AP Physics Assignment - Kinematics

Reading   Physics for Scientists and Engineers   Chapters 1 and 2 






The student will be able to:



Define, distinguish, and apply the concepts:  distance, displacement, position.

1, 2


Define, distinguish, and apply the concepts:  average speed, instantaneous speed, constant speed, average velocity, instantaneous velocity, constant velocity. 

3 – 9


Define, distinguish, and apply the concepts:  average acceleration and instantaneous acceleration, and constant acceleration.

10, 11


 Analyze a graph of distance, position, or displacement as a function of time in order to determine speed and/or velocity.

12 – 14


Analyze a graph of speed or velocity as a function of time in order to determine distance, position, displacement, and/or acceleration.

15 – 19


State the displacement and velocity relations for cases of constant acceleration and use these to solve problems given appropriate initial conditions and values.

20 – 34


State and use the conditions of freefall, including the value of g, to solve associated problems.

35 – 42


Measure and analyze data for a moving object and produce appropriate graphs including line or curve of best fit.



Evaluate error, deviation, accuracy, and precision in experimental results.




Homework Problems


1.      An airplane takes off 550 miles north of K-town and undergoes a displacement of 225 miles north to its first stop.  It then undergoes another displacement of 880 miles south to its final destination.  (a) Determine the position of the first stop relative to K-town.  (b) Find the net displacement of the airplane from its initial position to its final destination.  (c) Find the position of the final destination relative to K-town.  (d) Find the total distance traveled by the airplane.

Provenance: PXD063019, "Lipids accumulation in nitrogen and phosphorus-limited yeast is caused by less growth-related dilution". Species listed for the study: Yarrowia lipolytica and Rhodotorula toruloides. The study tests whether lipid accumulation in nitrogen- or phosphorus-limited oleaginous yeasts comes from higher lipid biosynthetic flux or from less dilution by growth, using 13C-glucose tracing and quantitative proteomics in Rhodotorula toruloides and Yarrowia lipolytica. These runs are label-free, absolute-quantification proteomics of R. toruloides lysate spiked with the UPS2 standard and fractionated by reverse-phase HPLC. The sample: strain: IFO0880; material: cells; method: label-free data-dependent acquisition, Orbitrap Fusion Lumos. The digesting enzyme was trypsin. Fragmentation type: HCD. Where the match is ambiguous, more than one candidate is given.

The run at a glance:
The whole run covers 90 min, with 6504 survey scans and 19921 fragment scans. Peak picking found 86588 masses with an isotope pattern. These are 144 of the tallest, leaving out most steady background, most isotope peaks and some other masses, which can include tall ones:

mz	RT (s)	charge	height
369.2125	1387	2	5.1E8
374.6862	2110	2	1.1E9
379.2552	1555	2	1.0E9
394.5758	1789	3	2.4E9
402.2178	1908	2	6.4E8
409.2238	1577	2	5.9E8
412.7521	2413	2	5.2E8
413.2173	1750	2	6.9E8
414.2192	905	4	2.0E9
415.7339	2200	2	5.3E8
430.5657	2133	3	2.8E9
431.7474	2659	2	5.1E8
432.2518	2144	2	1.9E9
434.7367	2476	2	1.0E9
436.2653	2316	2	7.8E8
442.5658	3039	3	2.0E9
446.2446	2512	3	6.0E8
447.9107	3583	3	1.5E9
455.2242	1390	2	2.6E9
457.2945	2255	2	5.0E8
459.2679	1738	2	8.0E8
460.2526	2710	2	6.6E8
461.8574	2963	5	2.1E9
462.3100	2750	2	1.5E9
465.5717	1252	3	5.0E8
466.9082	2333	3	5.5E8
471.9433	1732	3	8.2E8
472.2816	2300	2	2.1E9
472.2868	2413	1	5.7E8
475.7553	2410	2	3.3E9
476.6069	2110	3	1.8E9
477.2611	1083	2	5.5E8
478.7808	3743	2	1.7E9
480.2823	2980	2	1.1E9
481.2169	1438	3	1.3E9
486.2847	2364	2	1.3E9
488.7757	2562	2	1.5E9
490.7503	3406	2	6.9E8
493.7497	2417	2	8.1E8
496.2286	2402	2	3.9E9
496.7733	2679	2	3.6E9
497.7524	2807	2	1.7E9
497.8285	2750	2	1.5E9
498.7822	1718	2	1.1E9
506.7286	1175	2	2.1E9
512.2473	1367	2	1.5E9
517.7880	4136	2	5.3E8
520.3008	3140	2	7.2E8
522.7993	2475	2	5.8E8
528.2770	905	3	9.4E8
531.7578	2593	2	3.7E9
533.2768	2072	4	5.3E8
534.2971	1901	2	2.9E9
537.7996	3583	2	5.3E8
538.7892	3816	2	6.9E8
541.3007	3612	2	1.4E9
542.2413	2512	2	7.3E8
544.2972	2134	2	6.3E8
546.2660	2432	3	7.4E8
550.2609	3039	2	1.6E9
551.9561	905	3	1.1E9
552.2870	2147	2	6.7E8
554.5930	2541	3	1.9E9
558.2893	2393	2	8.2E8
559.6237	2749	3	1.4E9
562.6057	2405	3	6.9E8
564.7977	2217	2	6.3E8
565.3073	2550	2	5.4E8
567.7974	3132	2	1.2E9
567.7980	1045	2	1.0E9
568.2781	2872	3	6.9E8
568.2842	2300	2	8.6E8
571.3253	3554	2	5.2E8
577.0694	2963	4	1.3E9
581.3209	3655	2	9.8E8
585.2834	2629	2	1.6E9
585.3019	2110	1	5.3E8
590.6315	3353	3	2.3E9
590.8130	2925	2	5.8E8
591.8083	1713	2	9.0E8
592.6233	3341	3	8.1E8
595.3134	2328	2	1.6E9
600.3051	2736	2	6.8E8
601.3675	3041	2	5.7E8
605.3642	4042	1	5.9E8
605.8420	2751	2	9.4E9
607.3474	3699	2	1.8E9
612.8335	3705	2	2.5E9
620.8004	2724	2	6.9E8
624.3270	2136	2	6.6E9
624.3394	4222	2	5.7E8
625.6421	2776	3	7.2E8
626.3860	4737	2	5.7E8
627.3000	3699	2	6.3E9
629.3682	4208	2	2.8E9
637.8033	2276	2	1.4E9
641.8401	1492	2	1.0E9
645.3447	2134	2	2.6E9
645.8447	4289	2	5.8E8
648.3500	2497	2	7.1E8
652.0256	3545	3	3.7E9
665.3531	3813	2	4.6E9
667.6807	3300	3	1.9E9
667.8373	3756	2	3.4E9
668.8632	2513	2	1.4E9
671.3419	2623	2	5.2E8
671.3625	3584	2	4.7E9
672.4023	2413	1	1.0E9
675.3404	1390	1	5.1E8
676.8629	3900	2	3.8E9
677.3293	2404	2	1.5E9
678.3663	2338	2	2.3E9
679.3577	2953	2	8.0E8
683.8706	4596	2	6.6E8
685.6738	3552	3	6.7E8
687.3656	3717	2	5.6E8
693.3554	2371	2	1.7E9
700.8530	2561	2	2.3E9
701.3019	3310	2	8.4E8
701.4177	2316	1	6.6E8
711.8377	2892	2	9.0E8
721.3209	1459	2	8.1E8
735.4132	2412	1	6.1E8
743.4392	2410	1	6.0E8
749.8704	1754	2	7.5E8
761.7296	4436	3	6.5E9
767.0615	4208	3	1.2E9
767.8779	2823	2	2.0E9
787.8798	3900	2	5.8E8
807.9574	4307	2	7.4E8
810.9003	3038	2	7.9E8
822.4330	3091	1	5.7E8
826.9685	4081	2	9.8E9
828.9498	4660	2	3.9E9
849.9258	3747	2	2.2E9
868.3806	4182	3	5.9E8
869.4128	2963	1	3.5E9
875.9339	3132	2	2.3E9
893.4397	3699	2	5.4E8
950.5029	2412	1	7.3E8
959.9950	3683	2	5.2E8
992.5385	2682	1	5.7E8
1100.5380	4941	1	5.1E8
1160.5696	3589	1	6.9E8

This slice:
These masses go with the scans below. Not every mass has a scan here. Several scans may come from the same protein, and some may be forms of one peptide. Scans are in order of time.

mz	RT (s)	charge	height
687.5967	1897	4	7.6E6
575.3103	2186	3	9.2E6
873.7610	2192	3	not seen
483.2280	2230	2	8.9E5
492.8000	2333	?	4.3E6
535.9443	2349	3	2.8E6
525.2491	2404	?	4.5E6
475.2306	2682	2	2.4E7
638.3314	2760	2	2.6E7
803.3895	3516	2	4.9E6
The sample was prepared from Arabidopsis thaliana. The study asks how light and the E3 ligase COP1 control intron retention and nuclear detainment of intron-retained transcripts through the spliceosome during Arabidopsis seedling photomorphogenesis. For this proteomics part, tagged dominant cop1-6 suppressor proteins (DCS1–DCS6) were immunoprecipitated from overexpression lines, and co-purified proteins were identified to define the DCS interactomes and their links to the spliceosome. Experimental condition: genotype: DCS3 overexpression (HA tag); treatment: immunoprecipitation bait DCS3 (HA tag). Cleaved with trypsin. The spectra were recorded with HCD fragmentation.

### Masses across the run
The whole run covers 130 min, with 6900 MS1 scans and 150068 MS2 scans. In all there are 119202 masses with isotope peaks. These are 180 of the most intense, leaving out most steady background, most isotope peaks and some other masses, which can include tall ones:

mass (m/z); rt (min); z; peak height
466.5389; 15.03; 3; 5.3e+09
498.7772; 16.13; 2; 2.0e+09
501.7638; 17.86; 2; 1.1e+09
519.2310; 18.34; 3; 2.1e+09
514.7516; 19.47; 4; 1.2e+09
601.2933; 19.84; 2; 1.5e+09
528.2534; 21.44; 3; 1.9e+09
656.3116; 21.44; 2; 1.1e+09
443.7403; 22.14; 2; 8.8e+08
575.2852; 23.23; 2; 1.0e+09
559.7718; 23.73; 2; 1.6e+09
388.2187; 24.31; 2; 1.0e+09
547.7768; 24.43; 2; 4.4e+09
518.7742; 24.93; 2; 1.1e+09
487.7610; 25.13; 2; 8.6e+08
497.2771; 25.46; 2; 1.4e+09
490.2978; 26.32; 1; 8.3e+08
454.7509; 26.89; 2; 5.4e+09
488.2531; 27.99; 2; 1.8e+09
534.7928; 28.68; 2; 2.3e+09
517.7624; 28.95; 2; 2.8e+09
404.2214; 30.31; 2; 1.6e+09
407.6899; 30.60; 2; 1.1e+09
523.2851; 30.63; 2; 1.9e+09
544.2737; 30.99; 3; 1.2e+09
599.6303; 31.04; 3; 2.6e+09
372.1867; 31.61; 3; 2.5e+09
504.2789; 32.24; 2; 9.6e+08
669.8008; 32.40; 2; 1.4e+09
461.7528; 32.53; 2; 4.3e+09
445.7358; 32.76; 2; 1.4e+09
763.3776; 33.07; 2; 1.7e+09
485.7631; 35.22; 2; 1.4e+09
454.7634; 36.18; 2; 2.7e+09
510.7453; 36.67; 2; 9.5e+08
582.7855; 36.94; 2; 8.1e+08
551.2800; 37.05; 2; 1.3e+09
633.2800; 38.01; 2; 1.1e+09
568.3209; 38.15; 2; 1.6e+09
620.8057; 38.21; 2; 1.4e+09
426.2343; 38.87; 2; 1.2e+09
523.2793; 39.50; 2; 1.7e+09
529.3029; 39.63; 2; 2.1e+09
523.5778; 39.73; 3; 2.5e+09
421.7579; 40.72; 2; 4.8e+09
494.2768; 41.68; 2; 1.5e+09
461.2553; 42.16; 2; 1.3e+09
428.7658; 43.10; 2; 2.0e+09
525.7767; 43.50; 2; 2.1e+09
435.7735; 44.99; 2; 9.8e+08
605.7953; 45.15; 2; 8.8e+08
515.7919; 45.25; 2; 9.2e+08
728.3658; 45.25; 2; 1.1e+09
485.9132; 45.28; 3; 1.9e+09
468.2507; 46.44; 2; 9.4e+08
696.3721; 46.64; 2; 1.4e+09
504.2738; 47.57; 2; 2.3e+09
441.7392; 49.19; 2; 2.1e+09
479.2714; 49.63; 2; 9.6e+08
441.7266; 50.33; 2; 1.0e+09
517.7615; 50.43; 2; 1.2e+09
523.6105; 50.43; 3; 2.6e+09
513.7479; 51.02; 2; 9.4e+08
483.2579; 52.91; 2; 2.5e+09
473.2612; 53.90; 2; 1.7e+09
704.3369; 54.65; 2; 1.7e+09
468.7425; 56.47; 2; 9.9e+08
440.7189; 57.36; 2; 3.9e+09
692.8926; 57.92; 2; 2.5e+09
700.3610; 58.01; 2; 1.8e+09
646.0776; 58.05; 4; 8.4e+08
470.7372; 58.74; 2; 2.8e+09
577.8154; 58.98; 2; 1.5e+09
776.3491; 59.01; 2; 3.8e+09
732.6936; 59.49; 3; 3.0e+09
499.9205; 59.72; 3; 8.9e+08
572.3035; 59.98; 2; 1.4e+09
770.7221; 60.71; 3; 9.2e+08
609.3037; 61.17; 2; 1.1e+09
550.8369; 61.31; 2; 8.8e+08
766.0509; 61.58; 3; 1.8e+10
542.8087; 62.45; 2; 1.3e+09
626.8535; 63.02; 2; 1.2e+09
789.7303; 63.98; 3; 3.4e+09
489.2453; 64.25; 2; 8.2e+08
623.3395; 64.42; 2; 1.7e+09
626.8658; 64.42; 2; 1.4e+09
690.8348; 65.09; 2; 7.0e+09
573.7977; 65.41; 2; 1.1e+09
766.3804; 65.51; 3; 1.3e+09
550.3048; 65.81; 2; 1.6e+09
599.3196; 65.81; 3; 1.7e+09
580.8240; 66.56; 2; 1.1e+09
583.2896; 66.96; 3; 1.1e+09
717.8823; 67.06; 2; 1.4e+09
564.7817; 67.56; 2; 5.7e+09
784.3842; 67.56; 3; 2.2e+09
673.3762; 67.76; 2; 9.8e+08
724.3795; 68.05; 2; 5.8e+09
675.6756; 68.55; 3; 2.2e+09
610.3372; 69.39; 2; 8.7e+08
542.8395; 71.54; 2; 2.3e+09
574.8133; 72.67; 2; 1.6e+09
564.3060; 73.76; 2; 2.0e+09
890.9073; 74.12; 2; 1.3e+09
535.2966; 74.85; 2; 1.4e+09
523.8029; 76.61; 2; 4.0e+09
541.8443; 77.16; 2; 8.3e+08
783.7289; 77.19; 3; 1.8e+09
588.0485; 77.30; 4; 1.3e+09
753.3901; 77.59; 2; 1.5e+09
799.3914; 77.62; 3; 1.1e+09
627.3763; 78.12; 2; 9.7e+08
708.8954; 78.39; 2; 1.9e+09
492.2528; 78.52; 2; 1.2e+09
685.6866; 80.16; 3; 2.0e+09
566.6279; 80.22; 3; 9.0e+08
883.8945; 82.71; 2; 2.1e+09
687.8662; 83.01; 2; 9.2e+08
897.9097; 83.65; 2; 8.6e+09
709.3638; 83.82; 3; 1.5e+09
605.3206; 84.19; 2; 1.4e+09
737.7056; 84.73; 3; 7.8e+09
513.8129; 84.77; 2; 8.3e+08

2.      Explain how it would be possible for a car to travel a distance of thousands of miles and yet have a displacement of zero.

3.      At precisely 1:00 pm a GPS system in a car indicates that it is 350 km east of Knoxville and its odometer reads 9991 km.  At 1:30 pm the same car is 290 km east of Knoxville and the odometer reads 10061 km.  (a) Determine the displacement of the car.  (b) Determine the distance traveled.  (c) Determine the average velocity of the car.  (d) Determine the average speed of the car.  (e) Explain why the distance is greater than displacement and why the speed is greater than velocity.

4.      Let’s compare some speeds:  car on interstate = 130 km/h (80 mph), sound = 343 m/s, light and radio waves = 299792458 m/s.  (a) Determine the distance each travels in 1.28 s (which is the time for light to travel from Earth to the Moon).  (b) Determine the amount of time for each to travel a distance of 78.4 Gm (the closest approach of Mars to the Earth).